Balwant S. Tuana
Balwant S. Tuana
Room: Roger Guindon Hall, room 3119
Office: 613-562-5800 ext. 8578
Work E-mail: email@example.com
Scientific Breakthroughs / Impact
Dr. Tuana’s research has led to the identification of several novel genes in the human genome, which encode important proteins that are impacting various areas, including development and muscle as well as neuronal and cardiovascular function. While the principal focus of the group is on cardiac growth, remodeling the science is leading to insights into the fundamental processes that govern size expansion, membrane biology, signal transduction and gene regulation. Several genetic models have been generated (in mice and drosophila) with a view to understand the role of the tail anchored membrane protein SLMAP, the gene silencer E2F6 and CaMKII isoforms which impact the fundamental processes noted above. For example, mutations in SLMAP lead to Brugada syndrome, elevated CaMKII activity is linked to human heart failure and deregulated E2F activity leads to cell proliferation/death. Studies are now in progress to manipulate the biological activity of these proteins with a view to define therapeutic potential in human disease with a focus on cardiovascular disorders.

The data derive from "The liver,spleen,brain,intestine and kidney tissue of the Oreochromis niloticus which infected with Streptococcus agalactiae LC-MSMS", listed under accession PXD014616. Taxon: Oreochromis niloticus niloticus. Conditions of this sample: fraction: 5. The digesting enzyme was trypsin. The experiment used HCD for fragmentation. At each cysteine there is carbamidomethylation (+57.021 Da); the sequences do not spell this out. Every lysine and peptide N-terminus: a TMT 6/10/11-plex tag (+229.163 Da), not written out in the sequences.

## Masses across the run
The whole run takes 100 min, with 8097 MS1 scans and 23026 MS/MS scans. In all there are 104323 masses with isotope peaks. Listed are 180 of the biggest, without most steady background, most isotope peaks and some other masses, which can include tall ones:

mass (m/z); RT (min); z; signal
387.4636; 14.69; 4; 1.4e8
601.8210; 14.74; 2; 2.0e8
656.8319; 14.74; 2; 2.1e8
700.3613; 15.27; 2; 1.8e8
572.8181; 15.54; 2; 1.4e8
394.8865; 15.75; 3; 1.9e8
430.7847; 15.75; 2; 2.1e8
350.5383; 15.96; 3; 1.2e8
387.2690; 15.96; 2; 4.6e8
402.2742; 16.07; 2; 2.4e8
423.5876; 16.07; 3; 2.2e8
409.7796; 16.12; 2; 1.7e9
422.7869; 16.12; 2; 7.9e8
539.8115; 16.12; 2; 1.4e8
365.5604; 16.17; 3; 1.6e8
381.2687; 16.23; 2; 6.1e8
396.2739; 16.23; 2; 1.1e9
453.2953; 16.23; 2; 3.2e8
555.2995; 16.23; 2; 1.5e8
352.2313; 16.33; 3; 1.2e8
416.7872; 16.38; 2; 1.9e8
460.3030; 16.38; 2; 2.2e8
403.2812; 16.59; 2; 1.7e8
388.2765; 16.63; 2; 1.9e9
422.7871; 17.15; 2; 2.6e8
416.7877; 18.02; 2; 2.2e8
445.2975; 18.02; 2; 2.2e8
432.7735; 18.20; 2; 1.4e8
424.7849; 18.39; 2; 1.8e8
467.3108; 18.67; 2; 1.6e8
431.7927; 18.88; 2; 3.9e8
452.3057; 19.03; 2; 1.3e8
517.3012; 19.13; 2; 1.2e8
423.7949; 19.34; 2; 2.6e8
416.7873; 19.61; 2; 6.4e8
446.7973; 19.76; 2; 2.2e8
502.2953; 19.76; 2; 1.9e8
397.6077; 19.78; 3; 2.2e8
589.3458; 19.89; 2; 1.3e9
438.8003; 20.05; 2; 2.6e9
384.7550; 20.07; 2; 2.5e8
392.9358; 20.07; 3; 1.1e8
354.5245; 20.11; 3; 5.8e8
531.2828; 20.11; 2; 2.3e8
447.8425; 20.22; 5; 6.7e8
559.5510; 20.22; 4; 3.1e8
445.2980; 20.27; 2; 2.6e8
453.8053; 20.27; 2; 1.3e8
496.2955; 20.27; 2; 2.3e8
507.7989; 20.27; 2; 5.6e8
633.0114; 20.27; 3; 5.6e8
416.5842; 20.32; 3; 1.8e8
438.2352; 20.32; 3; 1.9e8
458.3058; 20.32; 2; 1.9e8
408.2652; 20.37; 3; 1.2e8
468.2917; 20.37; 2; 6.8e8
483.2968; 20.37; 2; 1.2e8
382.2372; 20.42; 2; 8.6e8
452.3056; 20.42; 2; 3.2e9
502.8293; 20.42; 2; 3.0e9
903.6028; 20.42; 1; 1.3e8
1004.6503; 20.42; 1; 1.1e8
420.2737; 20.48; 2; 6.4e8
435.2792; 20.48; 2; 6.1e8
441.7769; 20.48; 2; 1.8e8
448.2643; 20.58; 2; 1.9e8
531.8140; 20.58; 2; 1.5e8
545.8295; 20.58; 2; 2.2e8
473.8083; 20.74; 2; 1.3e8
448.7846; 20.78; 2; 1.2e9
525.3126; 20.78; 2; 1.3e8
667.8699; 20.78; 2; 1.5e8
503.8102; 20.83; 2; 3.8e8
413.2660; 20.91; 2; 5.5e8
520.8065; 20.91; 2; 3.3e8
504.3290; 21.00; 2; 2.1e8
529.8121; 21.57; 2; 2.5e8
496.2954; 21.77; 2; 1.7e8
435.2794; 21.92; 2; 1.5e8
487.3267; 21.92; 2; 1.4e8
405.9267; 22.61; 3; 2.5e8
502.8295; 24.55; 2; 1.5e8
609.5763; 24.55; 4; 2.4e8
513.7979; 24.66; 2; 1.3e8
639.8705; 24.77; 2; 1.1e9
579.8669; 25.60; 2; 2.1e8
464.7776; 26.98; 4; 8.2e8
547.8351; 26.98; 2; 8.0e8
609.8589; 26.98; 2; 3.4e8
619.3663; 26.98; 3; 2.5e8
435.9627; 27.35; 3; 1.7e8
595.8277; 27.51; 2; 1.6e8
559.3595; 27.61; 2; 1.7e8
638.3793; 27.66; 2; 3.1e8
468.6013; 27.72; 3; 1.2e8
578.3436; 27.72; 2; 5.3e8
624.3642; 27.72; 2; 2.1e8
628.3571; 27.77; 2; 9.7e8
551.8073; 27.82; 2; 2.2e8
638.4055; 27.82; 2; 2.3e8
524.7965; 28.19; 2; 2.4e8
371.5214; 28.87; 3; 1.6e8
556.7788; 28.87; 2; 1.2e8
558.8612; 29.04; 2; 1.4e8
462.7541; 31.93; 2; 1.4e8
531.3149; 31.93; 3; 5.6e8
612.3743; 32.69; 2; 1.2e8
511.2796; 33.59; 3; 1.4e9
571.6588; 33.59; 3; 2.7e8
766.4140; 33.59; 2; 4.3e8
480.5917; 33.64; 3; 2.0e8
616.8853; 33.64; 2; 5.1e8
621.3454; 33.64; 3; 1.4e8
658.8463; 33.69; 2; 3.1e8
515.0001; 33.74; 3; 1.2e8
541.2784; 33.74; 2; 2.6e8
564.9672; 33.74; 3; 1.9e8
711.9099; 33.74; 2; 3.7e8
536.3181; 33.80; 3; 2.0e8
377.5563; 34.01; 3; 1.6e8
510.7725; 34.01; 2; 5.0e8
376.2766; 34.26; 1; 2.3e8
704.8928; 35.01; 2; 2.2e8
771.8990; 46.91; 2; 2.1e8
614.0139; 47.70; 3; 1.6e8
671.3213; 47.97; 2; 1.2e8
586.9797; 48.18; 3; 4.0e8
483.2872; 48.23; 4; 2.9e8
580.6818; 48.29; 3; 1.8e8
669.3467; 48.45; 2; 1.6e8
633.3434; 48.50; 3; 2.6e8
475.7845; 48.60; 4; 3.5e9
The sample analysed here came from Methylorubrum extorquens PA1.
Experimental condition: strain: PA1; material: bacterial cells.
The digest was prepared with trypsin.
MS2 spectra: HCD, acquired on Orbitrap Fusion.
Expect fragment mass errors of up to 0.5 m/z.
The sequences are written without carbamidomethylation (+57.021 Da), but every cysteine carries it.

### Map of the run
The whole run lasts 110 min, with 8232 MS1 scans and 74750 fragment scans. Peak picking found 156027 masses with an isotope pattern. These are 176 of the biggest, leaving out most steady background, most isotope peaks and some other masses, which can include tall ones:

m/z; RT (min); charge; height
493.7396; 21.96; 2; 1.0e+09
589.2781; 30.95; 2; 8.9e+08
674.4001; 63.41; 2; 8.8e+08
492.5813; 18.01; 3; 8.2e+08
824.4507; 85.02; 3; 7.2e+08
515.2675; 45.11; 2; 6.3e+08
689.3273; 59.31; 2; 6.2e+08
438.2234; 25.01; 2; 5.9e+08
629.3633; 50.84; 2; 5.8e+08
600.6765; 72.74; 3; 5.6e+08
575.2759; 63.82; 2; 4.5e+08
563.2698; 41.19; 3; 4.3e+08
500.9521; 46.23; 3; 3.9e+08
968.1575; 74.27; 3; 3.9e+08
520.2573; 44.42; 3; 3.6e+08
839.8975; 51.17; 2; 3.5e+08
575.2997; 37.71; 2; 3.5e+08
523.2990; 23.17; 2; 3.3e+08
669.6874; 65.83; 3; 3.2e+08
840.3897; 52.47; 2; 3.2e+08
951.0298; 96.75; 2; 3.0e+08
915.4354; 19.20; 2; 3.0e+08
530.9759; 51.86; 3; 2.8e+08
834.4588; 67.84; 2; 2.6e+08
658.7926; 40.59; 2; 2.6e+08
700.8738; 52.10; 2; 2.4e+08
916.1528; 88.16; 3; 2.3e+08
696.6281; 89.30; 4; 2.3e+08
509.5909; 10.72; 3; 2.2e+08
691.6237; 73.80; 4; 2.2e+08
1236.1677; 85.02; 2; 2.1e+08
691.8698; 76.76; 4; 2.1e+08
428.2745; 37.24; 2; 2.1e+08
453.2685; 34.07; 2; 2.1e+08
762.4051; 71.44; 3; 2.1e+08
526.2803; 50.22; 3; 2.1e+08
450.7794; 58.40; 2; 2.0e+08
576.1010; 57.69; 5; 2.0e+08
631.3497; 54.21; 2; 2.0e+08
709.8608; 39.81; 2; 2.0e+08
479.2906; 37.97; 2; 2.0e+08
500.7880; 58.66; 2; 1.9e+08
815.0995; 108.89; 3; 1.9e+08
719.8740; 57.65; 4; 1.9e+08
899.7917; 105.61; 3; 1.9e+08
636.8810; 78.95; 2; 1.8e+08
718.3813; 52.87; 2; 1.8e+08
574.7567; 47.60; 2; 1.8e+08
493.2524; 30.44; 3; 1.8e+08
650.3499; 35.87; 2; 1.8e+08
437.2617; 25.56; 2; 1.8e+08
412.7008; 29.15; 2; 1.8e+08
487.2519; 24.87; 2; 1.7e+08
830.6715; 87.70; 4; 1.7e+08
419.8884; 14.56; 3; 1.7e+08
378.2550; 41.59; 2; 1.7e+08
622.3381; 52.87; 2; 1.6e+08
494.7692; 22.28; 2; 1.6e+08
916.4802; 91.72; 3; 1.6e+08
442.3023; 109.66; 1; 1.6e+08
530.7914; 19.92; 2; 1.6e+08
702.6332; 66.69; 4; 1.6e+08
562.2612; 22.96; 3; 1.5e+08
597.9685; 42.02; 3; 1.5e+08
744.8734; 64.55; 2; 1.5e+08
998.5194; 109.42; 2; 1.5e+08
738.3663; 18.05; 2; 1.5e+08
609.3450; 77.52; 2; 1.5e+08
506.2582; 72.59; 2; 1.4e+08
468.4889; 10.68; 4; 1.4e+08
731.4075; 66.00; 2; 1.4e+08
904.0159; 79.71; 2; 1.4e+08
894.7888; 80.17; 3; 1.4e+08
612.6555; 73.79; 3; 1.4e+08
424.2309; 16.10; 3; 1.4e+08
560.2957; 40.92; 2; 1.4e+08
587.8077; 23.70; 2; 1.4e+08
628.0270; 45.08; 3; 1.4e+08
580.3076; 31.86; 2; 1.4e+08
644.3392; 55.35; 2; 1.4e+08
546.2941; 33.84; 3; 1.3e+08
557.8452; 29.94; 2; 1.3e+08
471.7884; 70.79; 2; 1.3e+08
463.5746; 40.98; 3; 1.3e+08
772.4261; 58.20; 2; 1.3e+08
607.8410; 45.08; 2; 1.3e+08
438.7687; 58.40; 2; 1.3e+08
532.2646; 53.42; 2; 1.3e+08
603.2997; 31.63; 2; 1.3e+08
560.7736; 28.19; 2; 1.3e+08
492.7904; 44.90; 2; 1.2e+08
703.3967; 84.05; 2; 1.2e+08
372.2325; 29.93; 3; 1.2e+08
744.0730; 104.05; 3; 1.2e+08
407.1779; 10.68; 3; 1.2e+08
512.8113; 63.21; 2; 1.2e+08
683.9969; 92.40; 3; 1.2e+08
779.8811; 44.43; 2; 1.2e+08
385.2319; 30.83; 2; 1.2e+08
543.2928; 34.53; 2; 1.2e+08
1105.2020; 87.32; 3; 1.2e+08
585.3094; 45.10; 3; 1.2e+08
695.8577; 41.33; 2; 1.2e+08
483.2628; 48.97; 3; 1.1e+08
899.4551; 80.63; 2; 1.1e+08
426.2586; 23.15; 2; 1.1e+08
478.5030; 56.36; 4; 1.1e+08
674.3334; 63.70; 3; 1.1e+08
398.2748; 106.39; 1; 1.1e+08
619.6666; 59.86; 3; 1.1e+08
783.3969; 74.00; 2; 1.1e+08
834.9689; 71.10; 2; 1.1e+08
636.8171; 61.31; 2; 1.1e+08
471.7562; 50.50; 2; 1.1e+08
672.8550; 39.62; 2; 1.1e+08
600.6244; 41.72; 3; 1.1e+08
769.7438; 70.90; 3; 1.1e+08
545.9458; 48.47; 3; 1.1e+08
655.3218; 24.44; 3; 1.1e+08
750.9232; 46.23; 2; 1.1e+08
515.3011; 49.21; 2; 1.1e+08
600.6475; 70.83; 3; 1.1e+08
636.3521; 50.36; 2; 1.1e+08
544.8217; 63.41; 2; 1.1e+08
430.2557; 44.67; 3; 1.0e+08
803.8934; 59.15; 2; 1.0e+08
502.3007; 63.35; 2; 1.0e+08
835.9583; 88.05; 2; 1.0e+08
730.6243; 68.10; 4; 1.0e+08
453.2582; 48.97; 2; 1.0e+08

Accomplishments / Awards
Dr. Tuana was a scholar of the Canadian Heart and Stroke Foundation and then received a Career Investigator Award from the Heart and Stroke Foundation of Ontario. He is a coleader of the Heart Failure Cluster in the Ottawa region and has contributed to building collaborations in the cardiovascular community. He chaired the Senior Research Peer Review Committee of the Canadian Heart and Stroke Foundation and serves on national and international peer review committees of major funding agencies. He initiated and developed the graduate program in Pharmacology, which he directed for 10 years. He is also the director of the Research Seminar Program and has spearheaded the initiation of several graduate courses in pharmacology and cardiovascular sciences.
Dr. Tuana’s research has been supported by the Canadian Institutes of Health Research, the Heart and Stroke Foundation of Canada and the Muscular Dystrophy Association.